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Loki director Kate Herron says the show is a ‘big love letter to sci-fi’

Loki director Kate Herron says the show is a ‘big love letter to sci-fi’


How Hitchhiker’s Guide and the Game Boy Camera influenced Marvel’s latest show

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Photo: Marvel Studios

Before she got her start working on TV shows like Sex Education, Kate Herron’s career involved temping at a lot of offices. So when she was given the chance to direct Loki, a new Disney Plus series that follows a bureaucratic organization called the TVA that controls time, she knew exactly the vibe she was going for. She describes the style as Mad Men meets brutalist architecture — with plenty of sci-fi influences. And it was her previous career that helped inspire some of those aesthetics.

“I took a lot of experience as well from my own life as an office temp, I worked in a lot of offices before I got my first film job,” she tells The Verge. “It actually inspired the style of tech. I remember the computers I used to work on were really archaic and really old. But I was working for these big institutions, and they were like, ‘Well, we’re not going to update them because they’re not broken.’ I like the idea that this organization that’s controlling time, they maybe wouldn’t have the most futuristic technology. But it works, so why are they going to change it?”

Herron describes working on Loki as “a dream,” the kind of project she’s long aspired to take on. “I always wanted to direct stories that are big scale and fantastical worlds,” she explains. She also happens to be a big Loki fan. “I just wanted to be part of whatever this character’s next chapter was going to be and see what they were going to do with him. So I pursued Marvel very heavily, I would say, for this job. I was very keen,” Herron says.

Kate Herron on set with Tom Hiddleston and Owen Wilson.
Kate Herron on set with Tom Hiddleston and Owen Wilson.
Photo by Chuck Zlotnick / Marvel Studios

Part of that involved creating a giant pitch document, which featured all kinds of details: playlists, character ideas, and lots of visual references, like pictures of stark, brutalist buildings. There was a lot of reference material. “It’s this big love letter to sci-fi,” she says of Loki. “But with the TVA specifically, you can see Hitchhiker’s Guide, Metropolis, Brazil, Blade Runner. We pulled from a lot of different places.”

One of the main goals, she says, was to make the TVA feel like a real organization. This despite the fact that it’s a group that exists outside of time and space and works for a trio of god-like creatures called the Time Keepers who control the flow of time. “We wanted to make the TVA feel as grounded and real as possible, even though it’s obviously operating in a very fantastical space,” she says. The office features simple desks and a soulless cafeteria, and TVA agents use retrofuturistic computers that look like the iMac’s long-lost ancestor.

Photo: Marvel Studios

One of the more memorable gadgets is called a tempad. Seemingly everyone at the TVA carries around the smartphone-like device, which looks a bit like a cross between a Famicom and an iPhone, with an interface reminiscent of classic Metal Gear games. “I suppose it’s probably the closest thing to our phones that they have,” Herron says. “It does everything for them. I’m a gamer, and the interface was definitely inspired by SNES games and also the old Game Boy Camera. I think it was fun taking these different ideas and putting them into this one bit of technology.”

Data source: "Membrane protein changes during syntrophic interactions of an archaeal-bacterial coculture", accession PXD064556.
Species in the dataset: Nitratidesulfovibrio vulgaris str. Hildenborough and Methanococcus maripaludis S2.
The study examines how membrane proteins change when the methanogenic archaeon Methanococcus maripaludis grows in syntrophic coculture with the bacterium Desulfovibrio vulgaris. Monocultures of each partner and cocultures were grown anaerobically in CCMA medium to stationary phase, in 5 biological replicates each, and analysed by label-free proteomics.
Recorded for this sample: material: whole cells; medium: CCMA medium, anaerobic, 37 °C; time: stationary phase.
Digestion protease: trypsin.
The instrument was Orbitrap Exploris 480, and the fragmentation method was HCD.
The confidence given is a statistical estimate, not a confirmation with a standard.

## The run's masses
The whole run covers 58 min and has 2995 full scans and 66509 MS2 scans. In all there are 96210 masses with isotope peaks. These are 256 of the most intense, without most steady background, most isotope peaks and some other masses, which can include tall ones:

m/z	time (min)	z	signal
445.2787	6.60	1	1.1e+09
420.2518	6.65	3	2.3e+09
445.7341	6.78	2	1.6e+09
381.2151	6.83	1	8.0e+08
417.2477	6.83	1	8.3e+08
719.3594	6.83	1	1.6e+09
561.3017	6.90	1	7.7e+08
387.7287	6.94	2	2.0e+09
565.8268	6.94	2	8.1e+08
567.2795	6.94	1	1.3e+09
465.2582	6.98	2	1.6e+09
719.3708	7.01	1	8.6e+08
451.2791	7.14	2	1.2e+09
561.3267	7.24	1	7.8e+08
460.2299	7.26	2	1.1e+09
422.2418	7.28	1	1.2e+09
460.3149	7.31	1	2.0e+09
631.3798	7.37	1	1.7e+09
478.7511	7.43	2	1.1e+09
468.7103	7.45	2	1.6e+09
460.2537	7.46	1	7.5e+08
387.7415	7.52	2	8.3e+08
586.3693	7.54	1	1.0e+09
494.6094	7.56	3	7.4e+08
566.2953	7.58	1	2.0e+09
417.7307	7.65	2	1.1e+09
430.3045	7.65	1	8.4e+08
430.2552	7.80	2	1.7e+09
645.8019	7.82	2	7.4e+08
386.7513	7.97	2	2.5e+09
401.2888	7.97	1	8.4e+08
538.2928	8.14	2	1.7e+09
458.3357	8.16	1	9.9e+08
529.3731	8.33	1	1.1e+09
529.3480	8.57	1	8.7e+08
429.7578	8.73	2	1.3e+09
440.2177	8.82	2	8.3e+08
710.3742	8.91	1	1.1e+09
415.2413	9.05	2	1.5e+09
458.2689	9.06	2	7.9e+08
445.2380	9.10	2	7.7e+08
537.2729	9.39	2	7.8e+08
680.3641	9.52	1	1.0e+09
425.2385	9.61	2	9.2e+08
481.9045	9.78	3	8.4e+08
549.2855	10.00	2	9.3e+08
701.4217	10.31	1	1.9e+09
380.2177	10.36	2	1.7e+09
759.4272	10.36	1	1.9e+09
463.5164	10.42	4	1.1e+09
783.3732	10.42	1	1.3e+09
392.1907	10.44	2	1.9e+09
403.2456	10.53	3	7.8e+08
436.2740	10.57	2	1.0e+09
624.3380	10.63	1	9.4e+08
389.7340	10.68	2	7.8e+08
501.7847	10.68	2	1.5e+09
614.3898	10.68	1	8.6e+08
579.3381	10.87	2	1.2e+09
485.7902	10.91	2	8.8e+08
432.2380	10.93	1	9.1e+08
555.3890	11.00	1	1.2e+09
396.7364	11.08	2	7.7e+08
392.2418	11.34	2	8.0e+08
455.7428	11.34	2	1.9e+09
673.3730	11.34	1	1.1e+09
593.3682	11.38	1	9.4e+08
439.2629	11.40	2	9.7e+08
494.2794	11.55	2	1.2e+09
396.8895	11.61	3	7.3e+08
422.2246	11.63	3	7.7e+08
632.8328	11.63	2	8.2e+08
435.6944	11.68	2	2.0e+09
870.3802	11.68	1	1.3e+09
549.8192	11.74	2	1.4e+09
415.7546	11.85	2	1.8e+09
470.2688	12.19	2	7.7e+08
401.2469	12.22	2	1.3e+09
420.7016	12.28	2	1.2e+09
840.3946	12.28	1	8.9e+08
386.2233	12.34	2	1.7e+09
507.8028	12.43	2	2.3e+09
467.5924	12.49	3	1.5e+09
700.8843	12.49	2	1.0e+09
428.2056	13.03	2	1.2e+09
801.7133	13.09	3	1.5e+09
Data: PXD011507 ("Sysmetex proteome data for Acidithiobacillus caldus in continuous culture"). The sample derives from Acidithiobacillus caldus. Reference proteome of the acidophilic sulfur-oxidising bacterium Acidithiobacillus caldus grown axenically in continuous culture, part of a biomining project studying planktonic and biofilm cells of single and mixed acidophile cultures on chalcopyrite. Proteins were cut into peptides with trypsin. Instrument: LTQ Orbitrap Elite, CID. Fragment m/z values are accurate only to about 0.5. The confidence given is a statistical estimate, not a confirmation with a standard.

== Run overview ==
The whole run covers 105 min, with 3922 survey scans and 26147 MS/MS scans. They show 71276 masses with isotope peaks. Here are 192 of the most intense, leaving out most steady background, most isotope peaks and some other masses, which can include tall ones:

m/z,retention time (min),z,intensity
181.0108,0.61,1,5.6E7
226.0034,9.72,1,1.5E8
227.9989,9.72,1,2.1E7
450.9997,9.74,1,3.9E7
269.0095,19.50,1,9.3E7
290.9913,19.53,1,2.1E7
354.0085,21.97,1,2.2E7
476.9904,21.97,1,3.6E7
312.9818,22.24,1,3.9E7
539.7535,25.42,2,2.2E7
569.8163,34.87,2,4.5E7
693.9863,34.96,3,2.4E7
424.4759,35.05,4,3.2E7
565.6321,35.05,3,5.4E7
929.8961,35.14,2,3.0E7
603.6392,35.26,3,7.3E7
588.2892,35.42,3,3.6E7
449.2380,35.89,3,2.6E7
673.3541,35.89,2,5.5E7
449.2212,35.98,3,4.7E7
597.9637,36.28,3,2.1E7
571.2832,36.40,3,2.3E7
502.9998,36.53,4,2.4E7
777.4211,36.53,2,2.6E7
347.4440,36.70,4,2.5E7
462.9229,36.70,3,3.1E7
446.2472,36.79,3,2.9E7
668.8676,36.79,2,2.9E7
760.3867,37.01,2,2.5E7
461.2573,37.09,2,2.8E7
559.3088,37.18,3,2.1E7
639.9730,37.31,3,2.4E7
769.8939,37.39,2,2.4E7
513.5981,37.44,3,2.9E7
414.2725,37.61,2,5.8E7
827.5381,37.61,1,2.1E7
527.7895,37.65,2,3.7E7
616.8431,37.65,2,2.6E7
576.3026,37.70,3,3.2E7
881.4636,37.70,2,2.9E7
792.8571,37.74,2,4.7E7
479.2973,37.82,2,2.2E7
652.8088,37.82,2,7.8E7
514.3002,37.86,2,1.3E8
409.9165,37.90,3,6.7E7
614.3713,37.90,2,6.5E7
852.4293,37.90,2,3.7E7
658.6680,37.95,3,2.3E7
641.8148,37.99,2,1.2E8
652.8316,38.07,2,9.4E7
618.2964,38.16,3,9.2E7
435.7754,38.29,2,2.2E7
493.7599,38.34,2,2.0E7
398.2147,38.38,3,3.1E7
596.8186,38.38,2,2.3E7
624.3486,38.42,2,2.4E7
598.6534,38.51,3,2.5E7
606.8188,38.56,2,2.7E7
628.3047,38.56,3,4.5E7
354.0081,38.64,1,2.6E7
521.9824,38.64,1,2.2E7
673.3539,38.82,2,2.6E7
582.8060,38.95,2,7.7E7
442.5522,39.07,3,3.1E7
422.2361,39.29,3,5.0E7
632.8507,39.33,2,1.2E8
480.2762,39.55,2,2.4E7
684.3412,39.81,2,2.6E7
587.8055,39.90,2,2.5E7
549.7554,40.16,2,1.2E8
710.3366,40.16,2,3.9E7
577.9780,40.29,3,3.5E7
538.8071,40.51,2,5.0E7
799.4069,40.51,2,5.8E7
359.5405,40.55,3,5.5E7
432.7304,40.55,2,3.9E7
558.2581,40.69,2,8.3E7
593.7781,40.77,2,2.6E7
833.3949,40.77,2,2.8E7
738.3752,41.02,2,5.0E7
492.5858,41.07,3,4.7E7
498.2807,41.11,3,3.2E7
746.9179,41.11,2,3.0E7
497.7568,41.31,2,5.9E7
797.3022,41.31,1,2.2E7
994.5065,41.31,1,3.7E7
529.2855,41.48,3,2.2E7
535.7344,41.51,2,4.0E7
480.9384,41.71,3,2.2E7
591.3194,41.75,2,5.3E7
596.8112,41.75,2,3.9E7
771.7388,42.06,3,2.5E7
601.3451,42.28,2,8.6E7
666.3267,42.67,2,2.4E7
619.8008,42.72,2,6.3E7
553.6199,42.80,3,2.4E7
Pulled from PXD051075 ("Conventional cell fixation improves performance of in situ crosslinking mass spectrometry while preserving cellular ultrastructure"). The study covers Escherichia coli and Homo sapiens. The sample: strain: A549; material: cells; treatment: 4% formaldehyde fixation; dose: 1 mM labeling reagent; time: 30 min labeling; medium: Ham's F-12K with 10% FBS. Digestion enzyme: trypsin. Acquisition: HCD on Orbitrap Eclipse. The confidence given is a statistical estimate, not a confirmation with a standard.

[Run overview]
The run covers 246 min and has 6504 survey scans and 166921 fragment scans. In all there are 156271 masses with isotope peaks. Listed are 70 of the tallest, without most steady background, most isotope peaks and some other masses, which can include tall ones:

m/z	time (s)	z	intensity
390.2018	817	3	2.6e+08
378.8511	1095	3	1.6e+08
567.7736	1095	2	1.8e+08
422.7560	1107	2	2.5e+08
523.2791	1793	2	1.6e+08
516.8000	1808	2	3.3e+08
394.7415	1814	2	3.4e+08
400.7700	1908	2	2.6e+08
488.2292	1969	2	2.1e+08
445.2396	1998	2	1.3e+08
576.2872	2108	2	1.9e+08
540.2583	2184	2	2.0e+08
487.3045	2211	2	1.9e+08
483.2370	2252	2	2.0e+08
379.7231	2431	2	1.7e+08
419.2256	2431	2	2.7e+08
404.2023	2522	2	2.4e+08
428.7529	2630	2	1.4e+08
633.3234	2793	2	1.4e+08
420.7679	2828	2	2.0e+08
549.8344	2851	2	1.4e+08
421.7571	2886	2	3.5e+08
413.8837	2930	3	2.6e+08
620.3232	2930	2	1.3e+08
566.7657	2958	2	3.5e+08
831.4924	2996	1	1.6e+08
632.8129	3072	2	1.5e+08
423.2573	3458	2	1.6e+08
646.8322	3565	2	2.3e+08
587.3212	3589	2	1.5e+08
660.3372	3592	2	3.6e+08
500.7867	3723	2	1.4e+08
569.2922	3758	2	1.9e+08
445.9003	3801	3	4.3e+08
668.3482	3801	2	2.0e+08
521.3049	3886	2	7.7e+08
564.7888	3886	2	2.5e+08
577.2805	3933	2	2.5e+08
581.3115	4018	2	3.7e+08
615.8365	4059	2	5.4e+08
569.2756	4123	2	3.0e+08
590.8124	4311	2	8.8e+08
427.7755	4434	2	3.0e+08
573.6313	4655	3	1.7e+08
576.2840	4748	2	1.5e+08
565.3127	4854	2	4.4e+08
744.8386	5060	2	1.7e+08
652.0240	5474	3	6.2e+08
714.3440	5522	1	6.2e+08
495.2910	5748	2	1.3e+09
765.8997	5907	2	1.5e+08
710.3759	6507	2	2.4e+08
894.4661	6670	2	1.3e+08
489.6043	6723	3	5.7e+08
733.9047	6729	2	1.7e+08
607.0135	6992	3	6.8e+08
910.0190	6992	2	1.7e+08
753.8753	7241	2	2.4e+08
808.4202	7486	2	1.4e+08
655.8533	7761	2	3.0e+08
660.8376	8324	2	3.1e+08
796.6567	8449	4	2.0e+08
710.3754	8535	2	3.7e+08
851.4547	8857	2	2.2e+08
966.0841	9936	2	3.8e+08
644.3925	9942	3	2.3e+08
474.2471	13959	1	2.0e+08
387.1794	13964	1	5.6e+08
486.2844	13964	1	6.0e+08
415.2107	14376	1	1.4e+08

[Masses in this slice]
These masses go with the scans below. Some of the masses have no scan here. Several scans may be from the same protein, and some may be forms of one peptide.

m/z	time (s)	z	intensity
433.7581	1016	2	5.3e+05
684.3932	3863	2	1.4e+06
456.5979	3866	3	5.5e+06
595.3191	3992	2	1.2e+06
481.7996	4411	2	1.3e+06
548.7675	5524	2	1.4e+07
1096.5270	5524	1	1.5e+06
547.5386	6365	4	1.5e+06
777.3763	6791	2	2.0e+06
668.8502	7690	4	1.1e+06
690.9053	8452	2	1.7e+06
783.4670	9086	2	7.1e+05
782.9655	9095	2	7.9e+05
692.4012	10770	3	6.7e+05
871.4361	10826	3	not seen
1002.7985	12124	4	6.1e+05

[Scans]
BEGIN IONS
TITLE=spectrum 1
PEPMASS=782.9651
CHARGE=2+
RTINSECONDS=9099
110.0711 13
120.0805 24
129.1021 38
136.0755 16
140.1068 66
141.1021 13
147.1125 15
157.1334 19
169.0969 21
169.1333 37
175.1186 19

All of this production design gives Loki a unique aesthetic, particularly compared to other stories in the MCU. But it was also important for giving the show its sense of humor. Just like in movies like Men in Black or shows like The Good Place, there’s something inherently funny in the contrast of a strict, bureaucratic organization dedicated to something outlandish like aliens or the afterlife. The same goes for Loki and the TVA.

“Good comedy writing is always coming from truth,” Herron explains. “Hitchhiker’s Guide did that so well. We’re like a fish out of water with Arthur, but the behavior in the people — well, not people, the aliens — he meets could feel like someone on earth. I remember in Men in Black, there’s a coffee room, a tiny little room where they have their coffee break. In the offices I worked in, yeah, there were rooms like that. I think that was really key for me with the TVA, giving its own sense of style, but also at the same time for someone who has been in that office culture, they’ll see things in the show, and it’ll be familiar to them.”

Loki debuts on Disney Plus this week, and it marks the third Marvel show on the streaming service. So far, each has had a very distinct vibe, from WandaVision’s sitcom pastiche to the grittier Falcon and the Winter Soldier. For Herron, seeing viewers engage with these kinds of shows, particularly the stranger aspects of WandaVision, has been encouraging.

“I was happy that the weird was being embraced,” she says. “Because our show is pretty weird.”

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